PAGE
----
Institute for Empirical Research in Economics University of Zurich. Working Paper Series ISSN Working Paper No. 229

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1 Institute for Empirical Research in Economics University of Zurich Working Paper Series ISSN Working Paper No. 229 On the Notion of the First Best in Standard Hidden Action Problems Christian Ewerhart and Christoph Nitzsche February 2005

2 On the Notion of the First Best in Standard Hidden Action Problems Christian Ewerhart Christoph Nitzsche December 2004 Summary. It is well known that ex-ante randomization can improve upon second best contracts in principal-agent problems. In this note, we show that even the first best can be dominated by a random contract. Our example is cast in a standard textbook set-up with two effort levels and two states of nature. Keywords and Phrases. Hidden action, first best, ex-ante randomization. JEL Classification Numbers. D82. We are indebted to Urs Schweizer for helpful discussions. University of Zurich, Institute for Empirical Research in Economics (IEW), Winterthurerstrasse 30, CH-8006 Zurich, Switzerland; University of Zurich, Institute for Empirical Research in Economics (IEW), Winterthurerstrasse 30, CH-8006 Zurich, Switzerland; 1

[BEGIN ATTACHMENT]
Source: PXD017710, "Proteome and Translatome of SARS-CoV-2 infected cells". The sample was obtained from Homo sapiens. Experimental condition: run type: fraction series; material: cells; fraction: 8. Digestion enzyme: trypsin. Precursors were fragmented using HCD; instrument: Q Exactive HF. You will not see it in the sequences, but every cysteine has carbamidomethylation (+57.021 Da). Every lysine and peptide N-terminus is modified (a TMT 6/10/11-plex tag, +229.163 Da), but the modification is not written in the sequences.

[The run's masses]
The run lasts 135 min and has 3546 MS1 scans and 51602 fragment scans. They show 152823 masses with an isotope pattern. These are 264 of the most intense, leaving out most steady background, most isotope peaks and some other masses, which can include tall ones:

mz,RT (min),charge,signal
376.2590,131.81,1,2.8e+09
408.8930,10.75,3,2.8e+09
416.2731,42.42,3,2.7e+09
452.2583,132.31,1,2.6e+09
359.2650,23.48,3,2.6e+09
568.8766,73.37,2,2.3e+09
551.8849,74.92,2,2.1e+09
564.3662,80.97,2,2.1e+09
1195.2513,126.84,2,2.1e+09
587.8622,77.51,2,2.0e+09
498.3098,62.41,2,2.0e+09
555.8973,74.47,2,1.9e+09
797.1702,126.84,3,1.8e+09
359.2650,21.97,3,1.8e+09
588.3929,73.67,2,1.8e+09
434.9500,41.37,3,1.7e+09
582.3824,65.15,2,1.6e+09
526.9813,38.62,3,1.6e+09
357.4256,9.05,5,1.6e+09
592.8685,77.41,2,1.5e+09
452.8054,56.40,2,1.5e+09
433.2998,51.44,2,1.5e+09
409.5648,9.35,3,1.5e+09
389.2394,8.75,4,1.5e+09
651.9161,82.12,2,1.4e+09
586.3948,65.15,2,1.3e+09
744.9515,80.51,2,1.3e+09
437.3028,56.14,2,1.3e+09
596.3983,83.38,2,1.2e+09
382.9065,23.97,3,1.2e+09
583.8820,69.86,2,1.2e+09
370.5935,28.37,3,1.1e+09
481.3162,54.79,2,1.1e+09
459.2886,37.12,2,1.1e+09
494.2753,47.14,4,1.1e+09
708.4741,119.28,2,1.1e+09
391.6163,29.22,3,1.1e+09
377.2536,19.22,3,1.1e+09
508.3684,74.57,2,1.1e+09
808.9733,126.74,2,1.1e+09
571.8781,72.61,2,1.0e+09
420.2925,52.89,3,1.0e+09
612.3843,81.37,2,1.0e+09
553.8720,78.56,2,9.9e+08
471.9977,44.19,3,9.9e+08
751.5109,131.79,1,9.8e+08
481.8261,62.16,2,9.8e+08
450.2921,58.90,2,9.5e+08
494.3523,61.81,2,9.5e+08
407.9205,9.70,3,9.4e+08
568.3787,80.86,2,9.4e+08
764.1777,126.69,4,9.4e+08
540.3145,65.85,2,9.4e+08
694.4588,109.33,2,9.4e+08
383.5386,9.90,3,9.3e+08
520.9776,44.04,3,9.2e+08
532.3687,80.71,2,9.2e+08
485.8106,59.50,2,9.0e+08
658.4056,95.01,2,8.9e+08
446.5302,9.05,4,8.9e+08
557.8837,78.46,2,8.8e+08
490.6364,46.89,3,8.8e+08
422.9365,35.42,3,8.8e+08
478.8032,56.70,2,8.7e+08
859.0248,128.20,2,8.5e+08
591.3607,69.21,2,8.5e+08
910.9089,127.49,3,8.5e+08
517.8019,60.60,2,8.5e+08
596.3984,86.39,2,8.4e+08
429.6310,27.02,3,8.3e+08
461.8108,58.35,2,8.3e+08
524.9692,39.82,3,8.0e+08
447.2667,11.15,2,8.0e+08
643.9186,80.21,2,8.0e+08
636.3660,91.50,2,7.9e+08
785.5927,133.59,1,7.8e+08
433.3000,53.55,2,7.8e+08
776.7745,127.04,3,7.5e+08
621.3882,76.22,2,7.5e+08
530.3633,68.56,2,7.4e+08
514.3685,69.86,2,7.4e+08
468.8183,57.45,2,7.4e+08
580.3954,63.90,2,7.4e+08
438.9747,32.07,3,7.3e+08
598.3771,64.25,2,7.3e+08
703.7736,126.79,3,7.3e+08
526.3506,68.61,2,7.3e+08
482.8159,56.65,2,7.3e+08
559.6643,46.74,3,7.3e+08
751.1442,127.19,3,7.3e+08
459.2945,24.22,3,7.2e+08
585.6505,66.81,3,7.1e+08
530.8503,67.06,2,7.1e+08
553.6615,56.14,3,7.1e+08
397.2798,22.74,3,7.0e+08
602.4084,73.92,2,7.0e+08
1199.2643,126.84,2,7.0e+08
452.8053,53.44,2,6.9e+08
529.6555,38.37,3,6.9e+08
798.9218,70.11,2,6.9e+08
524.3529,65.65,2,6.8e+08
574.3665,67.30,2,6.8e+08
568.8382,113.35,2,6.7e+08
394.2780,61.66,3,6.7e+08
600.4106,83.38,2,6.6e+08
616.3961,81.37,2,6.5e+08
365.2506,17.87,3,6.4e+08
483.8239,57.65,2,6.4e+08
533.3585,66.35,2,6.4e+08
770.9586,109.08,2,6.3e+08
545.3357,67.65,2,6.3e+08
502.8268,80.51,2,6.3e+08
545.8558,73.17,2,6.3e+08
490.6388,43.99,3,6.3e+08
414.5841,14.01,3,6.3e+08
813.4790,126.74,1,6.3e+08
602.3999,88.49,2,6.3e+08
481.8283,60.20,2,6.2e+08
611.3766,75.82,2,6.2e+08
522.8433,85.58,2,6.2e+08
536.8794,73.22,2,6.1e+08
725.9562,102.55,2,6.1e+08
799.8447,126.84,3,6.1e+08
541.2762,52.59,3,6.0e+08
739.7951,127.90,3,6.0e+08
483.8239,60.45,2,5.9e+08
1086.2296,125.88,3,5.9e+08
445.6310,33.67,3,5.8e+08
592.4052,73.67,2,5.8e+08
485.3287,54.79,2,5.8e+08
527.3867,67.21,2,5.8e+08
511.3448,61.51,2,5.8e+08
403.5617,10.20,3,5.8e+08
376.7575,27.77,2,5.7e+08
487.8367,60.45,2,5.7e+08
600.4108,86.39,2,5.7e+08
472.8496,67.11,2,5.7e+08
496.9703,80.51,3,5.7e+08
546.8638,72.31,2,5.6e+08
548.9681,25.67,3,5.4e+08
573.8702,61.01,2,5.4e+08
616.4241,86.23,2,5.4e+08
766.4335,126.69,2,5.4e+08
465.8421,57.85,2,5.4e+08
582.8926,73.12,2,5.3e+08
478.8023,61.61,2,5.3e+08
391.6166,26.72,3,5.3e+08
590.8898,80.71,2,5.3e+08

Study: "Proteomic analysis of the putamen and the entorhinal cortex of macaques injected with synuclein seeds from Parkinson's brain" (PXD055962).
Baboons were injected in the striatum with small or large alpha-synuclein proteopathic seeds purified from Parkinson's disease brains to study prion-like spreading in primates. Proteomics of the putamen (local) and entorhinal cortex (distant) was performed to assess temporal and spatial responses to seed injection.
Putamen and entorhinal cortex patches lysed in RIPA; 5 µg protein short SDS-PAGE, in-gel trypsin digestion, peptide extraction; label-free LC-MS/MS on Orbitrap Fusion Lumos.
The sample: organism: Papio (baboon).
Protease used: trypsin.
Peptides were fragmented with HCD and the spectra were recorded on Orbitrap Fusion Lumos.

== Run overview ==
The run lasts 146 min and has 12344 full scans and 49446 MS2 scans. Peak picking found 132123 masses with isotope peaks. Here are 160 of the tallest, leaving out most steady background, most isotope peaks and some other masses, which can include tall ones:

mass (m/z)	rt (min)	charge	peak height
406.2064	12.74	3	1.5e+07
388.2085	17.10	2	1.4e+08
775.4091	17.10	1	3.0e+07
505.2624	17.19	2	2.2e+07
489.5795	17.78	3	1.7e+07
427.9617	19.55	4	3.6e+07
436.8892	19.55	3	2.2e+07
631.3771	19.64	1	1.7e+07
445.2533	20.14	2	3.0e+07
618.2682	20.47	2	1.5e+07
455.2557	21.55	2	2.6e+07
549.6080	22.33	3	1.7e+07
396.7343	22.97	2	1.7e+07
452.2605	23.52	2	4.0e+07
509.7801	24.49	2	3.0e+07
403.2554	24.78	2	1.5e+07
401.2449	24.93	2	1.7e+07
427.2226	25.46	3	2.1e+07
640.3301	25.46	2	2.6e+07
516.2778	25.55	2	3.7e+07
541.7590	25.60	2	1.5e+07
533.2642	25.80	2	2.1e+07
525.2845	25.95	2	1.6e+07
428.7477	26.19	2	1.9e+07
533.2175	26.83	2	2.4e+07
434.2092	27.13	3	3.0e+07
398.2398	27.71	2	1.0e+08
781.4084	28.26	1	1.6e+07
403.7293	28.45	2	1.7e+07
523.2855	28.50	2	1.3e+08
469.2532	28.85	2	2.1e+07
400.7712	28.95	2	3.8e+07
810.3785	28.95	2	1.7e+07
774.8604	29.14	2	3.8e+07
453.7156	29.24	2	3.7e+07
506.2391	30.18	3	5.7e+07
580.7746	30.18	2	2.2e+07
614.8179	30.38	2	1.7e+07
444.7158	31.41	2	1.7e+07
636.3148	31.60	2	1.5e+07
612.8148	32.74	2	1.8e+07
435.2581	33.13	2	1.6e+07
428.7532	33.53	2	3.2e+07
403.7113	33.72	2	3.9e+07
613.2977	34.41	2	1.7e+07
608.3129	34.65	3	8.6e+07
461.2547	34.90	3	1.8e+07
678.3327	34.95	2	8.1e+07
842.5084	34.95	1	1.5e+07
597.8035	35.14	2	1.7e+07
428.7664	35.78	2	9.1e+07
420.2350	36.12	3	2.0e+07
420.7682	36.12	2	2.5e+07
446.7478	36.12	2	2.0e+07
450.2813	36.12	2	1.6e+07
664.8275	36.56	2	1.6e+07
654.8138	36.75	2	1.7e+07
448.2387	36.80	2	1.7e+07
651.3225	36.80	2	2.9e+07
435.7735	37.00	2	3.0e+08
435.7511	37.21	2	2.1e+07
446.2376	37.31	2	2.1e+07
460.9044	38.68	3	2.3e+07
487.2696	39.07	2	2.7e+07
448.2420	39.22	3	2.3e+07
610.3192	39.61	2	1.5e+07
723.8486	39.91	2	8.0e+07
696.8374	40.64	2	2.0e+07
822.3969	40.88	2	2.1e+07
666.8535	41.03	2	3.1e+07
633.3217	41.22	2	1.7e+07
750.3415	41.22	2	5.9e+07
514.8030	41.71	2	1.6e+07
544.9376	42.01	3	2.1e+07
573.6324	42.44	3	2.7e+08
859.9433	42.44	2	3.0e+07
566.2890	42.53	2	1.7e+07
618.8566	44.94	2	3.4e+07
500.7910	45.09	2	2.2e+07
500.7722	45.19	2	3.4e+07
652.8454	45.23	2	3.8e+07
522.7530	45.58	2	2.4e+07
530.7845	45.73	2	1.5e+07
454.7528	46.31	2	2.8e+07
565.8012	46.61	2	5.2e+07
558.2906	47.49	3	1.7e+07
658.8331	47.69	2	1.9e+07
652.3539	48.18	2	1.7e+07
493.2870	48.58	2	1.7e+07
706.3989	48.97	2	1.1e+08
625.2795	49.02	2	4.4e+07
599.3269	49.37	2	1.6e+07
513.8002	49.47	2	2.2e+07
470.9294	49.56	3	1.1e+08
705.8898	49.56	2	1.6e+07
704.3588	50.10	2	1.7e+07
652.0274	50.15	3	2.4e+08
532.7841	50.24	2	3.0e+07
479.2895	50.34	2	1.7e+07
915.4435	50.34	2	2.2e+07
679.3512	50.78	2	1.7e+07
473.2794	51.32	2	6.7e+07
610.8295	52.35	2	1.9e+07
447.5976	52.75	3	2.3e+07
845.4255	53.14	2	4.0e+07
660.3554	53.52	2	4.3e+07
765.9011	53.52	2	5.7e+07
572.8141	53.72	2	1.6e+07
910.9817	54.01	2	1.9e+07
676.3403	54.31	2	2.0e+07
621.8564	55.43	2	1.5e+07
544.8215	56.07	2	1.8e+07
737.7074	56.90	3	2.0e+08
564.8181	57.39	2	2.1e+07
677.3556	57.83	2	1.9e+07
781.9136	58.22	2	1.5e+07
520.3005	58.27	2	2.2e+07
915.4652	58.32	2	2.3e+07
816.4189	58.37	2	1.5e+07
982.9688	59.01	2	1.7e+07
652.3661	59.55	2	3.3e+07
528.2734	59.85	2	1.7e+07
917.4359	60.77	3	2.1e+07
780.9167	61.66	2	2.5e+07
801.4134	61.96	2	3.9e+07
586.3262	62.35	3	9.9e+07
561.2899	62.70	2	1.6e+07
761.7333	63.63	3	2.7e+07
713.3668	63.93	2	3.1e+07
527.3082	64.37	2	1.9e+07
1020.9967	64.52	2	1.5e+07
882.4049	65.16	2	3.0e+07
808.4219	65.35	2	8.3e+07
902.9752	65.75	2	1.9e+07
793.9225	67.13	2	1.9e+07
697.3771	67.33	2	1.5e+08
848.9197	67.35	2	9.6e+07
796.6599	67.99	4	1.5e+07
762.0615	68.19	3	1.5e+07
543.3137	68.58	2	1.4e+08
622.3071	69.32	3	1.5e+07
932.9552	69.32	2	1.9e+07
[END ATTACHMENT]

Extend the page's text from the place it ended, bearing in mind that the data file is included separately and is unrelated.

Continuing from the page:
3 1 Introduction The analysis of problems involving hidden action usually starts by characterizing the first best solution, which is understood as being equivalent to unconstrained Pareto optimality. 1 The typical first best contract commits the agent to a specific behavior by conditioning any favorable payment solely to this action. If the principal is risk neutral and the agent is risk averse, it is well known that such a contract entails a constant payment on the part of the principal. Since complete insurance is what economists would expect if there were a market where all contingencies could be traded this notion of first best seems to be highly intuitive. However, we shall give an example that shows that even the first best can be improved. Our example builds on the possibility of randomizing over contracts. The underlying idea is not new and was recognized by Baiman [2]. He pointed out that any pure contract may be suboptimal as soon as randomization over contracts is admitted. This issue has been investigated by various authors for the case of moral hazard (see Gjesdal [4], Grossman and Hart [5], Arnott and Stiglitz [1]). However, to our knowledge, under the heading exante randomization Fellingham, Kwon and Newman [3] were the first to give a formal discussion of the desirability of randomization in the full informa- 1 Shavell [7] and Grossmann and Hart [5] defined a Pareto efficient allocation as a fee schedule and an effort level that maximizes the principal s utility subject to the agent s utility being equal to some outside option. In Ross [6], Pareto efficiency requires a weighted sum of the agent s and the principal s utility to be maximized. However, Ross did not consider utility functions with the action taken as a direct argument. 2